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“Come meet him. He’s really not such a bad guy.”

“Could have fooled me,” she murmured.

“Hey,” Jack said lightly. “Your buddies are doing a pretty good job of ribbing you right now, too, aren’t they?”

Genevieve shrugged. Yes, this one was going to take a very long time to live down. No—they’d never let her live it down.

“Come on, come meet Thor.”

She rolled her eyes but followed Jack back to the table.

To his credit, the man stood. She could see little of his face because he wore a pair of Ray-Bans, but he had the kind of high-set cheekbones and strong jaw that certainly defined his personality. No-nonsense, rugged, probably fearless. Totally confident and determined. She decided that even without what had happened today, she probably wouldn’t have cared much for him. He didn’t appear to be the kind of man who worked and played well with others.

“Thor, meet Genevieve Wallace. Gen, Thor Thompson.”

He offered her a hand. He didn’t smile, however. He wasn’t treating her experience with the same amusement as the others. Apparently he found it dangerously annoying.

“Thor,” she murmured, shaking his hand but extracting her own quickly. “Interesting name.” She couldn’t help the bit of disdain in her tone.

The hint of a smile curved his lips at that. “Sorry—my grandparents were Norwegian. They started out in Minnesota. It’s common enough in those circles. Genevieve, huh?”

“Family name, as well. St. Genevieve. My antecedents were old-school Catholics, I suppose,” she murmured.

“Gen. It’s easier,” Jack said cheerfully. “Sit. I’ll get you a beer. Ah, you already have one. Well…sit.”

“Um…” She hesitated. She should have been quicker with an excuse. Anything. Actually, I’m already sitting with friends over there. Excuse me, but I think I’m wiped out, I’m going to my room. There’s a cat in a tree I have to rescue…Anything!

But she hadn’t thought fast enough. Jack already had a chair pulled out for her.

“Strange you two haven’t met yet,” Jack said.

Genevieve saw a tawny brow shoot up over the Ray-Bans. “Jack, it’s a big world.”

“Yeah, but you’ve worked the Keys before,” Jack said.

Thor nodded. “I haven’t been down this far south that often, though.”

“Well,” Jack said cheerfully, “it’s a great project to be working.”

“Right. Working,” Thor murmured.

Genevieve stiffened instantly. Despite the Ray-Bans hiding his eyes, it was more than apparent that he thought of her as a liability. “I am working, and I take my work seriously, Mr. Thompson,” she informed him coolly.

“Mr. Thompson?” Jack said. “Gen, we’re all working together. He’s just Thor.”

“Interesting work method,” Thor said, as if Jack had never spoken.

His voice let her know he was staring at her as if she were a total flake.

“I would be willing to bet, Mr. Thompson, that I know these reefs far better than you ever will.”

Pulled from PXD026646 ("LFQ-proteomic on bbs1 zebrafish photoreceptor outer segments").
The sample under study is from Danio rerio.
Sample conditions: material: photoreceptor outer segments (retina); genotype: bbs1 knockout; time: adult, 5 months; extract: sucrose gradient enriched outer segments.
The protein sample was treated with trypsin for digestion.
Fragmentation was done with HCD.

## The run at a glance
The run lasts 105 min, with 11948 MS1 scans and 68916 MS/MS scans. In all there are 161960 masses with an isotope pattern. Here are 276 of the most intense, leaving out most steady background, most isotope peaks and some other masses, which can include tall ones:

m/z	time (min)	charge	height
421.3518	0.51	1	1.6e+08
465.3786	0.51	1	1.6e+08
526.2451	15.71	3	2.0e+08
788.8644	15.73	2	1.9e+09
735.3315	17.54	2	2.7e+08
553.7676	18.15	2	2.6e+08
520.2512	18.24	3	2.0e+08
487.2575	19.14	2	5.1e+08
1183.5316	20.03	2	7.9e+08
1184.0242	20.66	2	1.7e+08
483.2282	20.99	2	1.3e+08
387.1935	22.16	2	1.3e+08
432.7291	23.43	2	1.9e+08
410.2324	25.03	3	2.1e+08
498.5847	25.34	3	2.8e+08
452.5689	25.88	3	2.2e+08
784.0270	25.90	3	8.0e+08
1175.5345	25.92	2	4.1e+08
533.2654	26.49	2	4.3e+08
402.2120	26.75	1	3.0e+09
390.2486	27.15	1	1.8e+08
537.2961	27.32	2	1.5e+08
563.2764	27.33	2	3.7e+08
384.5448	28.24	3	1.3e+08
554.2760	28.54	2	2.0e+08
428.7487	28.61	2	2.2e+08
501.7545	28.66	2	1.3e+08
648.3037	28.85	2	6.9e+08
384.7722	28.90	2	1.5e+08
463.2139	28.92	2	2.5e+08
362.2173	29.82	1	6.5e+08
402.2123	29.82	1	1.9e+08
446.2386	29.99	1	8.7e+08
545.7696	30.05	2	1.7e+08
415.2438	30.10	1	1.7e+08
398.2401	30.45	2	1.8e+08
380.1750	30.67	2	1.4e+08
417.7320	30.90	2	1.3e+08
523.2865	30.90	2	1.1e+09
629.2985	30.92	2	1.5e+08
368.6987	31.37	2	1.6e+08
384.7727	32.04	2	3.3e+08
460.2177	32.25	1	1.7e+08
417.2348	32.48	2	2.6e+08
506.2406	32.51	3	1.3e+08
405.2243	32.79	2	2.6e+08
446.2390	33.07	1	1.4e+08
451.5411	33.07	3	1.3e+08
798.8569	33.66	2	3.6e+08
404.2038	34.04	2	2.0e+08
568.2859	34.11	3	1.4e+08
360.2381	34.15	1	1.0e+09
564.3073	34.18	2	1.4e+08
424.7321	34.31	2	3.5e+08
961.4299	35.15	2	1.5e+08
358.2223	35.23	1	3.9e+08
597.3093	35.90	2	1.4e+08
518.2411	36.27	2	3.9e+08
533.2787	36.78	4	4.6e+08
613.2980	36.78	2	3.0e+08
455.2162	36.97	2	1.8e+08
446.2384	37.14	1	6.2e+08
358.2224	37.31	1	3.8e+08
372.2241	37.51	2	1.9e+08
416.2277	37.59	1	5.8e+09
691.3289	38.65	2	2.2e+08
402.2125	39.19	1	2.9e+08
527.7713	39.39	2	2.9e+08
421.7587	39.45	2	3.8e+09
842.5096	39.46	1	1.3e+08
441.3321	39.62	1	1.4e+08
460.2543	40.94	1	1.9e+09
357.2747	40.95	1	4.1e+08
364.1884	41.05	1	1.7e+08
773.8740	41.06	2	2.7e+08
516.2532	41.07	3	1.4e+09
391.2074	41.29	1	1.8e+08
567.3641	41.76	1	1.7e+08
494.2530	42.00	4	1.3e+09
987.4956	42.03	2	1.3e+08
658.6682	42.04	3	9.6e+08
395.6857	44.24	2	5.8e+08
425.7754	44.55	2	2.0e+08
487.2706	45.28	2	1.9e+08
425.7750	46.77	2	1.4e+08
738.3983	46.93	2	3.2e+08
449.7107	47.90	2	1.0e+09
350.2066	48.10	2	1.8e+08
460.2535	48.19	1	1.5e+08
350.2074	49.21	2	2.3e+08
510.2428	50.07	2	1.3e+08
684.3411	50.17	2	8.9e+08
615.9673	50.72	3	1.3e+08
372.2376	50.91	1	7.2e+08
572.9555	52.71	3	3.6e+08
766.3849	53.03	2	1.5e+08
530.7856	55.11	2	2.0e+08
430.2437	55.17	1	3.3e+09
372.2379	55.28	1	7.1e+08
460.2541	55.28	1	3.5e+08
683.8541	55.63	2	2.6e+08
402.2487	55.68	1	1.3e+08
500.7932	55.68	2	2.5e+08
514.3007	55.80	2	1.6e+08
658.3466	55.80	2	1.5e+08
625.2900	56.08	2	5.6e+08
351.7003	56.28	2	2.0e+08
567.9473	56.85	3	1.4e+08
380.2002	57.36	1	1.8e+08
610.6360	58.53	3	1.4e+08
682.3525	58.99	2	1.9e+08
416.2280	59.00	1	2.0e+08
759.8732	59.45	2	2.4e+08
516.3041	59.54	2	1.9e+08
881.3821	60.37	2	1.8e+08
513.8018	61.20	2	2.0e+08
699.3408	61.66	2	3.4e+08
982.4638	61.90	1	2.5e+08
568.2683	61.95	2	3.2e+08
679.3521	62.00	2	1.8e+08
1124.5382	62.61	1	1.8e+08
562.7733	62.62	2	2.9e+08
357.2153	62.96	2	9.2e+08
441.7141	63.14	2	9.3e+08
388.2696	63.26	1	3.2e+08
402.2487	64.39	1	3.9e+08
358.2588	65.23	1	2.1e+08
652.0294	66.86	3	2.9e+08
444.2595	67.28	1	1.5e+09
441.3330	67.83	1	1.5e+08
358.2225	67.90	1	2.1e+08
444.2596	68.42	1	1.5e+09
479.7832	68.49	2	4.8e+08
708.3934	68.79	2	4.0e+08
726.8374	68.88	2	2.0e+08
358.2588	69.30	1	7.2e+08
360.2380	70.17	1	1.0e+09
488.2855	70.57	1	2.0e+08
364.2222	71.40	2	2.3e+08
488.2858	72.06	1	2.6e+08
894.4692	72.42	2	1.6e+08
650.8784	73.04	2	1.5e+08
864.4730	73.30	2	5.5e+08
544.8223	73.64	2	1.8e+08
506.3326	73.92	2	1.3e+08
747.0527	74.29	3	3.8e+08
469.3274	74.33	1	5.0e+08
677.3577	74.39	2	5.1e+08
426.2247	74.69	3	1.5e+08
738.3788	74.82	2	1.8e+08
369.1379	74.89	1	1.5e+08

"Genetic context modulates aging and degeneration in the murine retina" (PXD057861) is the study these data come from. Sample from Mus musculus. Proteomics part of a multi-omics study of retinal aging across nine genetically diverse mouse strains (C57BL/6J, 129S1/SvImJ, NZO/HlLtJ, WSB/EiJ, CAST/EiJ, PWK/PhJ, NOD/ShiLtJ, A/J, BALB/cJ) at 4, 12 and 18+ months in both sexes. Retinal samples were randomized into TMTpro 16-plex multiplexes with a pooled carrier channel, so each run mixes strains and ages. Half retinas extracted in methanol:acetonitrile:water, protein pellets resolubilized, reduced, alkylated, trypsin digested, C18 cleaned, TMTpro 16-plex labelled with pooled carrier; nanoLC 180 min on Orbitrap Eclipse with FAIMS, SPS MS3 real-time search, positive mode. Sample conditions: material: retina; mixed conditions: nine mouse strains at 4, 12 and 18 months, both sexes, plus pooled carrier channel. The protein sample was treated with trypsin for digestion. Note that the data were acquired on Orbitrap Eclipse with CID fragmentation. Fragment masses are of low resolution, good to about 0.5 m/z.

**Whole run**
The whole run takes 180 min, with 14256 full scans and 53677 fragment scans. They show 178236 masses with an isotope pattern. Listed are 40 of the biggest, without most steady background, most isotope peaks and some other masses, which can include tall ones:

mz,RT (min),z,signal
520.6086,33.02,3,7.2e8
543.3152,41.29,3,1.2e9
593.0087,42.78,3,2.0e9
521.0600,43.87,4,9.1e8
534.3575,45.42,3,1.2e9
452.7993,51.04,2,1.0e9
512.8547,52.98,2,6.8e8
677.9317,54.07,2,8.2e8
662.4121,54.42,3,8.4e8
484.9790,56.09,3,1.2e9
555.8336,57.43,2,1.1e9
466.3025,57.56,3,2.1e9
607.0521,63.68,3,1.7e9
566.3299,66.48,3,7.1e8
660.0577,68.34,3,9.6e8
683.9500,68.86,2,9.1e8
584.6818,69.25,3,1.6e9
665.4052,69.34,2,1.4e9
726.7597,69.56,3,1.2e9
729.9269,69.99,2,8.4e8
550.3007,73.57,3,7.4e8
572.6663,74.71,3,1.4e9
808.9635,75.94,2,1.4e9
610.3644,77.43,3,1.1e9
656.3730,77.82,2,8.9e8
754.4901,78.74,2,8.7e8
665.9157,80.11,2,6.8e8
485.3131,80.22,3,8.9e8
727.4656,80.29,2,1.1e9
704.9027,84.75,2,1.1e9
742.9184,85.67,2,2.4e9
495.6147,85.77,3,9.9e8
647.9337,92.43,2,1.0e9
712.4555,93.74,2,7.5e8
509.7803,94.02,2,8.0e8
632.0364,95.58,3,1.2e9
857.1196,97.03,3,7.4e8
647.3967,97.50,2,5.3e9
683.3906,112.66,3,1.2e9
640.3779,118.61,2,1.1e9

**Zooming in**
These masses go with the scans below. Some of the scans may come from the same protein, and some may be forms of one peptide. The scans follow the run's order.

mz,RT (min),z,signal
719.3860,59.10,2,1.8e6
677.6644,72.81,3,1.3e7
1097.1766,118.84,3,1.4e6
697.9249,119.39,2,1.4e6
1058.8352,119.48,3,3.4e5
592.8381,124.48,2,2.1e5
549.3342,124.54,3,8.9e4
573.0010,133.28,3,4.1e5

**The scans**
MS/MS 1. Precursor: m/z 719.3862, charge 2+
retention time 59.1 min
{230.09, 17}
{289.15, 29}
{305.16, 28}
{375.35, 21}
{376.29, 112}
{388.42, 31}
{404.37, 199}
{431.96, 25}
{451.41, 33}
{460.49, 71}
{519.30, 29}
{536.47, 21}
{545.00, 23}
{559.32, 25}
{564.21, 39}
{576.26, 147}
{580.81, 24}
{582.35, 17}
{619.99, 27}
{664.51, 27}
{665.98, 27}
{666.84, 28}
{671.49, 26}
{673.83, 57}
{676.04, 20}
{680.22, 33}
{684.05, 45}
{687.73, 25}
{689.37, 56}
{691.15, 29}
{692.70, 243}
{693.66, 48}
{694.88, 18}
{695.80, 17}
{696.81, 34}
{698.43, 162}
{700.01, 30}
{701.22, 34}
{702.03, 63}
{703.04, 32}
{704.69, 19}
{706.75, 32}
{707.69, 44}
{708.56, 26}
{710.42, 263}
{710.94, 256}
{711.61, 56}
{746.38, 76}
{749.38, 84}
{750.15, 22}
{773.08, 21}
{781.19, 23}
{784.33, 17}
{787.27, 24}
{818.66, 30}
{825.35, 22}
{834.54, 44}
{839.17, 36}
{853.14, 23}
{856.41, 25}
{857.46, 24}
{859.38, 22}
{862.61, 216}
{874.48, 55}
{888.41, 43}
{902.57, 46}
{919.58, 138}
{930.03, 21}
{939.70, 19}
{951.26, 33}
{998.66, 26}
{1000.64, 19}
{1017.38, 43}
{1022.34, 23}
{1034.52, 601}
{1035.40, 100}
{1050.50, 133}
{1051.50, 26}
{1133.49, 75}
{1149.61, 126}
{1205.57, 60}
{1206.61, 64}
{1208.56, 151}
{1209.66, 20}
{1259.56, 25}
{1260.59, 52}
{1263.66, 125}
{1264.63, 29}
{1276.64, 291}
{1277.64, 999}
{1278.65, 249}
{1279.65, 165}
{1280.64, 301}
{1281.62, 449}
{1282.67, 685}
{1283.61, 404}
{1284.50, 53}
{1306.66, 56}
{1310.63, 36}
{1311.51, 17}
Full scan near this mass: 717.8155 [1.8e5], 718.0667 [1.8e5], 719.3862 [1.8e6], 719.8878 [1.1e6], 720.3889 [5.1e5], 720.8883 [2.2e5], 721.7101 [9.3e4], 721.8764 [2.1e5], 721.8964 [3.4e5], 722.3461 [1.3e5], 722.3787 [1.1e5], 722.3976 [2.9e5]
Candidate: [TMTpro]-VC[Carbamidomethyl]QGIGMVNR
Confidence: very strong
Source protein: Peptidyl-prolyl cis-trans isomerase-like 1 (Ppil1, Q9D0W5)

“Really?” he replied, leaning forward. “Just what is it that you think you know about these reefs, Miss Wallace? That you mysteriously see the past? People floating down there? Strange, if that were the case, one would think you’d know exactly where to look for all the sunken ships. Wouldn’t that be great?”

“Come on, guys,” Jack demanded. “What’s with this Mr. and Miss stuff?”

It was her turn to ignore Jack.

“My reputation as a diver is absolutely spotless, Mr. Thompson.”

“Hey, why don’t I go over and say hello to your buddies, Gen?” Jack murmured.

His chair scraped back. He was definitely in a hurry to quit their company and the wave of tension that had seemed to materialize around them.

Thor Thompson was still staring at her. Then he leaned forward suddenly and removed the sunglasses so he could stare into her eyes. “Spotless?” he asked softly. “Maybe until today. We might as well get this right out into the open. I don’t give a rat’s ass about your reputation. Even though we’re not working at great depth, every man has to pull his weight. I’ve seen too many ‘experienced’ divers pop up dead. If you see dead bodies that open their eyes and try to communicate with you, Miss Wallace, we’ve got serious problems ahead. You might want to get some help before you go down again.”

For several long moments Genevieve stared at him, so shocked by the hardball vehemence of the attack that she didn’t even blink.

The man had blue eyes sharper than jagged ice and a jaw that seemed set in concrete. Her heart pounded. He didn’t know her; didn’t know anything about her.

He’d simply judged her.

She sat forward, as well, met him eye to eye, and smiled.

“I’m a better diver than you could ever hope to work with again. And I’m known to find what I’m looking for, so if you don’t like me, well, then excuse me for being crude, but I really have nothing to say other than ‘Fuck you, asshole.’” Still smiling pleasantly, she stood and walked away.

Jay Gonzalez drove down Roosevelt, wondering why the situation had left him so perplexed.

Nothing. There had been nothing down there.